Damon S. Talley, Artistic Director and Conductor
Wind Ensemble Subscription Package (six concerts)
All concerts take place in Armstrong Concert Hall.
Saturday, September 22 at 8:00 p.m.
The season kicks off celebrating the anniversaries of historic composers whose music continues to inspire contemporary compositions: Debussy’s Hommage a Rameau, Gershwin’s Piano Prelude No. 2, Giovanni Gabrieli’s Canon Duodecimi Toni, Guy Woolfenden’s Suite Francaise for Wind Septet, Kathryn Salfelder’s Cathedrals, and Donald Grantham’s Fantasy Variations.
Saturday, October 27 at 8:00 p.m.
Composer Zack Stanton visits Shenandoah for the world premiere of his composition Concerto for Piano and Wind Ensemble, featuring doctoral candidate Silvan Negrutiu on piano. Guest conductor Tim Zabel rounds out this exciting concert.
Preludes and Fugues
Saturday, December 1 at 8:00 p.m.
Guest conductor Paul Noble returns to campus to join an all-star lineup of faculty soloists that includes Doris Lederer, Donovan Stokes, Jan Wagner, Earl Yowell, and Garrick Zoeter for works by Leonard Bernstein, William Walton, Gabriel Pierne, Frank Martin, and Percy Grainger.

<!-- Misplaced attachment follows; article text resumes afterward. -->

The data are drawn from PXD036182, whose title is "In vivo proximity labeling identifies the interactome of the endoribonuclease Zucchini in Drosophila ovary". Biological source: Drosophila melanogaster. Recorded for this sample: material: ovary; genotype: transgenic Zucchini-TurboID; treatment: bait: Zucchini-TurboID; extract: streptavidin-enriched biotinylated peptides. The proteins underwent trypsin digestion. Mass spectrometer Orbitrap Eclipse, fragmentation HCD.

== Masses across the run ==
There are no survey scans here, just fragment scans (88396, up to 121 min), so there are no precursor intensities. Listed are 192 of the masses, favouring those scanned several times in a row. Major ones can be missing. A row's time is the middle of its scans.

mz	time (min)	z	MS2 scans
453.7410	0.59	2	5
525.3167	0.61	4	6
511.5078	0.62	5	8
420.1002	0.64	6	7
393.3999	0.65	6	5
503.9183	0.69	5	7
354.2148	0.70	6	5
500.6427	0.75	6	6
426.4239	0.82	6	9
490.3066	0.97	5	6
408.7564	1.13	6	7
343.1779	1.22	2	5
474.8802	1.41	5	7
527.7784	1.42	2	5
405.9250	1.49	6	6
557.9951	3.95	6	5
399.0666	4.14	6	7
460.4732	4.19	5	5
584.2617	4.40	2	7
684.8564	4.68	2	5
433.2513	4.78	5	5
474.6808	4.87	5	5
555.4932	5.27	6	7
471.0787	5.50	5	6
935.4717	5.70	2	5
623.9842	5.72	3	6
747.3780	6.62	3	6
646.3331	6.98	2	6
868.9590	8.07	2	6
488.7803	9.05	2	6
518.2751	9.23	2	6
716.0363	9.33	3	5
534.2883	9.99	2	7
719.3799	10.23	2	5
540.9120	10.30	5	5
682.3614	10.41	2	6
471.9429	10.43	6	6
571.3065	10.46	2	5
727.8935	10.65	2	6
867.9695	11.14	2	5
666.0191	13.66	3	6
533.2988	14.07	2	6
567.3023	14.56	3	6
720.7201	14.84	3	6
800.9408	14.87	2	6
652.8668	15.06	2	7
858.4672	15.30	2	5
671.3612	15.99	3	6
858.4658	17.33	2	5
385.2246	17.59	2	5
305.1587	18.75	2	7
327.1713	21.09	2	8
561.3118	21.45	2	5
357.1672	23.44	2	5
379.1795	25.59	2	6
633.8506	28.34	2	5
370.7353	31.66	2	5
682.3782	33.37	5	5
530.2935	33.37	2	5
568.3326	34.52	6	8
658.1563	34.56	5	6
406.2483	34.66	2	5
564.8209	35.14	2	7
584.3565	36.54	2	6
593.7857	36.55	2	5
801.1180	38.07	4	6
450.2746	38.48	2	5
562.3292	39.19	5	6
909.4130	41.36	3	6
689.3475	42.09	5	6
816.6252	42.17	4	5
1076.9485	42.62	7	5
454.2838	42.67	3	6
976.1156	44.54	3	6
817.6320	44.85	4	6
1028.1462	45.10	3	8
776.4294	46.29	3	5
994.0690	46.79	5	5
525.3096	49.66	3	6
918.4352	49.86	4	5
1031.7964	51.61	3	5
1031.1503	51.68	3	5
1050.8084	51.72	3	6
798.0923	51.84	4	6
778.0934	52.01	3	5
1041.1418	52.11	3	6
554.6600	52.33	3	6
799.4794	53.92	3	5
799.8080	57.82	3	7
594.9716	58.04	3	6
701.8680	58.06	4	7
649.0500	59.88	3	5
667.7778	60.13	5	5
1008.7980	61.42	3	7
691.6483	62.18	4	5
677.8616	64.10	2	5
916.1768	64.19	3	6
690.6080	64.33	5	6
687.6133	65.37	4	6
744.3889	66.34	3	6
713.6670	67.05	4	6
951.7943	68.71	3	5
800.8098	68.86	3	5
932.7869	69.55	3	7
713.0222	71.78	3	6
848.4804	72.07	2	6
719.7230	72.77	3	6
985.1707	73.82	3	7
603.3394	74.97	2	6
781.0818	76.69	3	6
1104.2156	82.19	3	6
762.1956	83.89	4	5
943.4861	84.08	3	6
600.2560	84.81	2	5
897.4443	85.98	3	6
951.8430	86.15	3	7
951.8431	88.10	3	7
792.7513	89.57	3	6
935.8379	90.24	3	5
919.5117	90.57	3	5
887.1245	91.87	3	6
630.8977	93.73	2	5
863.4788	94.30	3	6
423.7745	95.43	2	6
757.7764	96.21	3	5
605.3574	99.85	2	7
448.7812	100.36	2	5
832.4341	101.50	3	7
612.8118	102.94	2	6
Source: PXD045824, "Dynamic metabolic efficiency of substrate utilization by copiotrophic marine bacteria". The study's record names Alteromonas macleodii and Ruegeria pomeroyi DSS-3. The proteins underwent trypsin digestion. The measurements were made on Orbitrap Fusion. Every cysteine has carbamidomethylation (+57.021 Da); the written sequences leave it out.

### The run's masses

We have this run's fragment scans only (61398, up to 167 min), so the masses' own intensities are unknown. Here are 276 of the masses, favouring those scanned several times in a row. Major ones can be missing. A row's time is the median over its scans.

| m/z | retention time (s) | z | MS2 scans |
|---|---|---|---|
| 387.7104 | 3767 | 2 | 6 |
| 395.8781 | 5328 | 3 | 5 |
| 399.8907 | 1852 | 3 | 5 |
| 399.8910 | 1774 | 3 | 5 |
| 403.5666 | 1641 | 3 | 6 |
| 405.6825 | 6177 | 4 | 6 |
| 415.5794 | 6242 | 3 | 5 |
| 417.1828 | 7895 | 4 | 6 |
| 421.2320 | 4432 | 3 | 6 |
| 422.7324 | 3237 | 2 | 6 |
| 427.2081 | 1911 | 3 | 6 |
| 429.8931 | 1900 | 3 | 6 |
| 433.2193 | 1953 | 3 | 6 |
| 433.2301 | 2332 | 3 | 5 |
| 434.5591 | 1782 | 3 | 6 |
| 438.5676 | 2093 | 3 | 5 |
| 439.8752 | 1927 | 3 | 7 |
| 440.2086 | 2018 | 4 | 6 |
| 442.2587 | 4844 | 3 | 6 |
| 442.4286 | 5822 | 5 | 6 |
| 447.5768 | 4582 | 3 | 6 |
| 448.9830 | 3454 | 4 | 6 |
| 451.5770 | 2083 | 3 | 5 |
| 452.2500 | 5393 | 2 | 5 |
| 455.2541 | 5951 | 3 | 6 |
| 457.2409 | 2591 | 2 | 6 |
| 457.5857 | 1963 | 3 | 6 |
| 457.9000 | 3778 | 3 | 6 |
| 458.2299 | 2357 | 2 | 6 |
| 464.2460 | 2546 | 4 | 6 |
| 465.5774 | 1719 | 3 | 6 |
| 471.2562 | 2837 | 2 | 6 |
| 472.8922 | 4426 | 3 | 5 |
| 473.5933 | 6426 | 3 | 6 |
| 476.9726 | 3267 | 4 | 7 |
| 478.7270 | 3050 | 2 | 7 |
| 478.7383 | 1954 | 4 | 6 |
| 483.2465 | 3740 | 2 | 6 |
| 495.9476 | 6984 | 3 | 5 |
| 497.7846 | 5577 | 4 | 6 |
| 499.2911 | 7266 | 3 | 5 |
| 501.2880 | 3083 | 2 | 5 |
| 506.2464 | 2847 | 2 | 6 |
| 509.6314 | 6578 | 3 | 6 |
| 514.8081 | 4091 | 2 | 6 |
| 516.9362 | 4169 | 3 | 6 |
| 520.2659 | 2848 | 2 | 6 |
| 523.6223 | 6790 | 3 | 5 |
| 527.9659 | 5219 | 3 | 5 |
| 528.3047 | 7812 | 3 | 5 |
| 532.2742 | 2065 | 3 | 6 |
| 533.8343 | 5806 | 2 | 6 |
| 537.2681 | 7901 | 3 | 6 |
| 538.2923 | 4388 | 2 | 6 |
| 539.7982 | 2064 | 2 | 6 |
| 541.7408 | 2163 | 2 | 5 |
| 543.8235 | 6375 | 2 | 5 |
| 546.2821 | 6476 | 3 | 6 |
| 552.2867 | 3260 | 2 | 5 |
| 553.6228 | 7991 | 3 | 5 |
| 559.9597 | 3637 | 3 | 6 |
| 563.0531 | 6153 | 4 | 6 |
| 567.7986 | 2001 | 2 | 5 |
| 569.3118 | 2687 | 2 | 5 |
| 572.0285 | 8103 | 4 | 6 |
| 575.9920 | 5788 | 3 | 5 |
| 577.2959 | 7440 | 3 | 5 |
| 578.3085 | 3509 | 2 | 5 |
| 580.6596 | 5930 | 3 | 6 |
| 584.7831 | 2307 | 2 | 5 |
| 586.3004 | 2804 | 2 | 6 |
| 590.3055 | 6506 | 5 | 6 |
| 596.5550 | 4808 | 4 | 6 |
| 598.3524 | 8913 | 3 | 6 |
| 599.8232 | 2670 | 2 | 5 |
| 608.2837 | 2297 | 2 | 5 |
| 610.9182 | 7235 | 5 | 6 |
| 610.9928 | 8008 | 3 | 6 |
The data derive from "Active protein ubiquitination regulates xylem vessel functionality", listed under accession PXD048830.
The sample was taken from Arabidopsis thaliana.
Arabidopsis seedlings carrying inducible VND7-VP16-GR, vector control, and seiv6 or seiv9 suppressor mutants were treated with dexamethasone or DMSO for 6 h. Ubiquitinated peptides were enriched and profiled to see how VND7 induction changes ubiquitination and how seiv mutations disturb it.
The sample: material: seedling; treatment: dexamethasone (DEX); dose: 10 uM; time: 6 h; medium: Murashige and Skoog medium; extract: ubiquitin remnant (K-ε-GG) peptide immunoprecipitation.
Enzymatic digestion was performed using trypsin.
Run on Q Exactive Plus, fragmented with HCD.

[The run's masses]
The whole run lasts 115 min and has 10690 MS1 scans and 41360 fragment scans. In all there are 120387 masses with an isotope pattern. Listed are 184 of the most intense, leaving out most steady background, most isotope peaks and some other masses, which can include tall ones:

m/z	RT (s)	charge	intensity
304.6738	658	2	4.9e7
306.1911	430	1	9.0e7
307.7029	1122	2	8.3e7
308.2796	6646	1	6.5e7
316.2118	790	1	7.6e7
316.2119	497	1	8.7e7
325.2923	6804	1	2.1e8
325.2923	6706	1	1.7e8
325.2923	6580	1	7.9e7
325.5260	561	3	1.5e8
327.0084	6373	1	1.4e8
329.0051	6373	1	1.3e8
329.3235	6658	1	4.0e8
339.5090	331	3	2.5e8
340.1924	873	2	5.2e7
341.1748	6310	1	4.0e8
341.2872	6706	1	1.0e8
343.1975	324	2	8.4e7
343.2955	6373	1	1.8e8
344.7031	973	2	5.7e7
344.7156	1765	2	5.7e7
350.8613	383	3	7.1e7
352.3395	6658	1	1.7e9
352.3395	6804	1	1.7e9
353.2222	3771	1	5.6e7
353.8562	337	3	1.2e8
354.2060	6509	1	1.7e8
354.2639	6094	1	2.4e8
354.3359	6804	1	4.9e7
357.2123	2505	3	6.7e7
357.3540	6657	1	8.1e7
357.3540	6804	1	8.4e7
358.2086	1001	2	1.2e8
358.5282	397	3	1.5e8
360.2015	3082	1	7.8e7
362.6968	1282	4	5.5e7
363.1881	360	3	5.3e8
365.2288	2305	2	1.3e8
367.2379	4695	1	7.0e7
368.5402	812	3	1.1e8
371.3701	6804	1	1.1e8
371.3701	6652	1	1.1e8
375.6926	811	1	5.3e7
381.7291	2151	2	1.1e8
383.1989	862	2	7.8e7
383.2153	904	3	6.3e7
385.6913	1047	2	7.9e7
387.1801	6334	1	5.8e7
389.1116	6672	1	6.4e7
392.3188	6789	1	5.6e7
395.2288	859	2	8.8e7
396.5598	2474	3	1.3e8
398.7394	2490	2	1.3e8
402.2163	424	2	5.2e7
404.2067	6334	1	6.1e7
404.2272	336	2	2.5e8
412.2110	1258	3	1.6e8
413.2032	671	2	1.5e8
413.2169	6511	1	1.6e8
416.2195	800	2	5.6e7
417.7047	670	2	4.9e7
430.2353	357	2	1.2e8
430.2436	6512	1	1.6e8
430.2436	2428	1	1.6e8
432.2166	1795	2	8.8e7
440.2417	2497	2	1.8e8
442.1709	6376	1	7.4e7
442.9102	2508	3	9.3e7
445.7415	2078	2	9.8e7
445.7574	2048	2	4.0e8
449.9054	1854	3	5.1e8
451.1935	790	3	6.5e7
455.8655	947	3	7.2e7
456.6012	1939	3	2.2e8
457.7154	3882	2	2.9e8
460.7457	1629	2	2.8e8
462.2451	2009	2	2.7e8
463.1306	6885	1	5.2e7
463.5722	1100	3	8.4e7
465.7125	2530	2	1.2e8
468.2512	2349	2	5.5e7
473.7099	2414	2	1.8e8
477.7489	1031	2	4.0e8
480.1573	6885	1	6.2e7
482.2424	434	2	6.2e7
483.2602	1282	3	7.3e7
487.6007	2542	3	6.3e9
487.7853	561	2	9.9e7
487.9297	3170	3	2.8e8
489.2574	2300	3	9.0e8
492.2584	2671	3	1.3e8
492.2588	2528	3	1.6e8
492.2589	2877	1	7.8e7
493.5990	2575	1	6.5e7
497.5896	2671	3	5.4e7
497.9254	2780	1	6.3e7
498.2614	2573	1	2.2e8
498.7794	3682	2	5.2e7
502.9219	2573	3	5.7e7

An Evening with William Bolcom
Saturday, February 23 at 8:00 p.m.
Pre-concert Talk at 7:15 p.m.
Join Pulitzer Prize and Grammy Award-winning composer William Bolcom for an exclusive chat right before an unforgettable concert experience. Featuring the Wind Ensemble, Symphony Orchestra, Opera program, and faculty soloists!
Saturday, March 2 at 8:00 p.m.
The Wind Ensemble celebrates composer Benjamin Britten’s centenary with The Sword in the Stone, guest starring the Faculty Wind Septet, and Courtly Dances from Gloriana. The Faculty Brass Quintet also joins the collaboration in a concert featuring works by Leonard Bernstein, Paul Dukas, and more.
Saturday, April 20 at 8:00 p.m.
The season culminates with a tour-de-force concert featuring the world premiere of Junk Band, a dynamic new composition by acclaimed young composer Dan Visconti; John Corigliano’s Red Violin Chaconne, featuring celebrated violinist and faculty member Akemi Takayama; and David Maslanka’s stunning Symphony No. 4.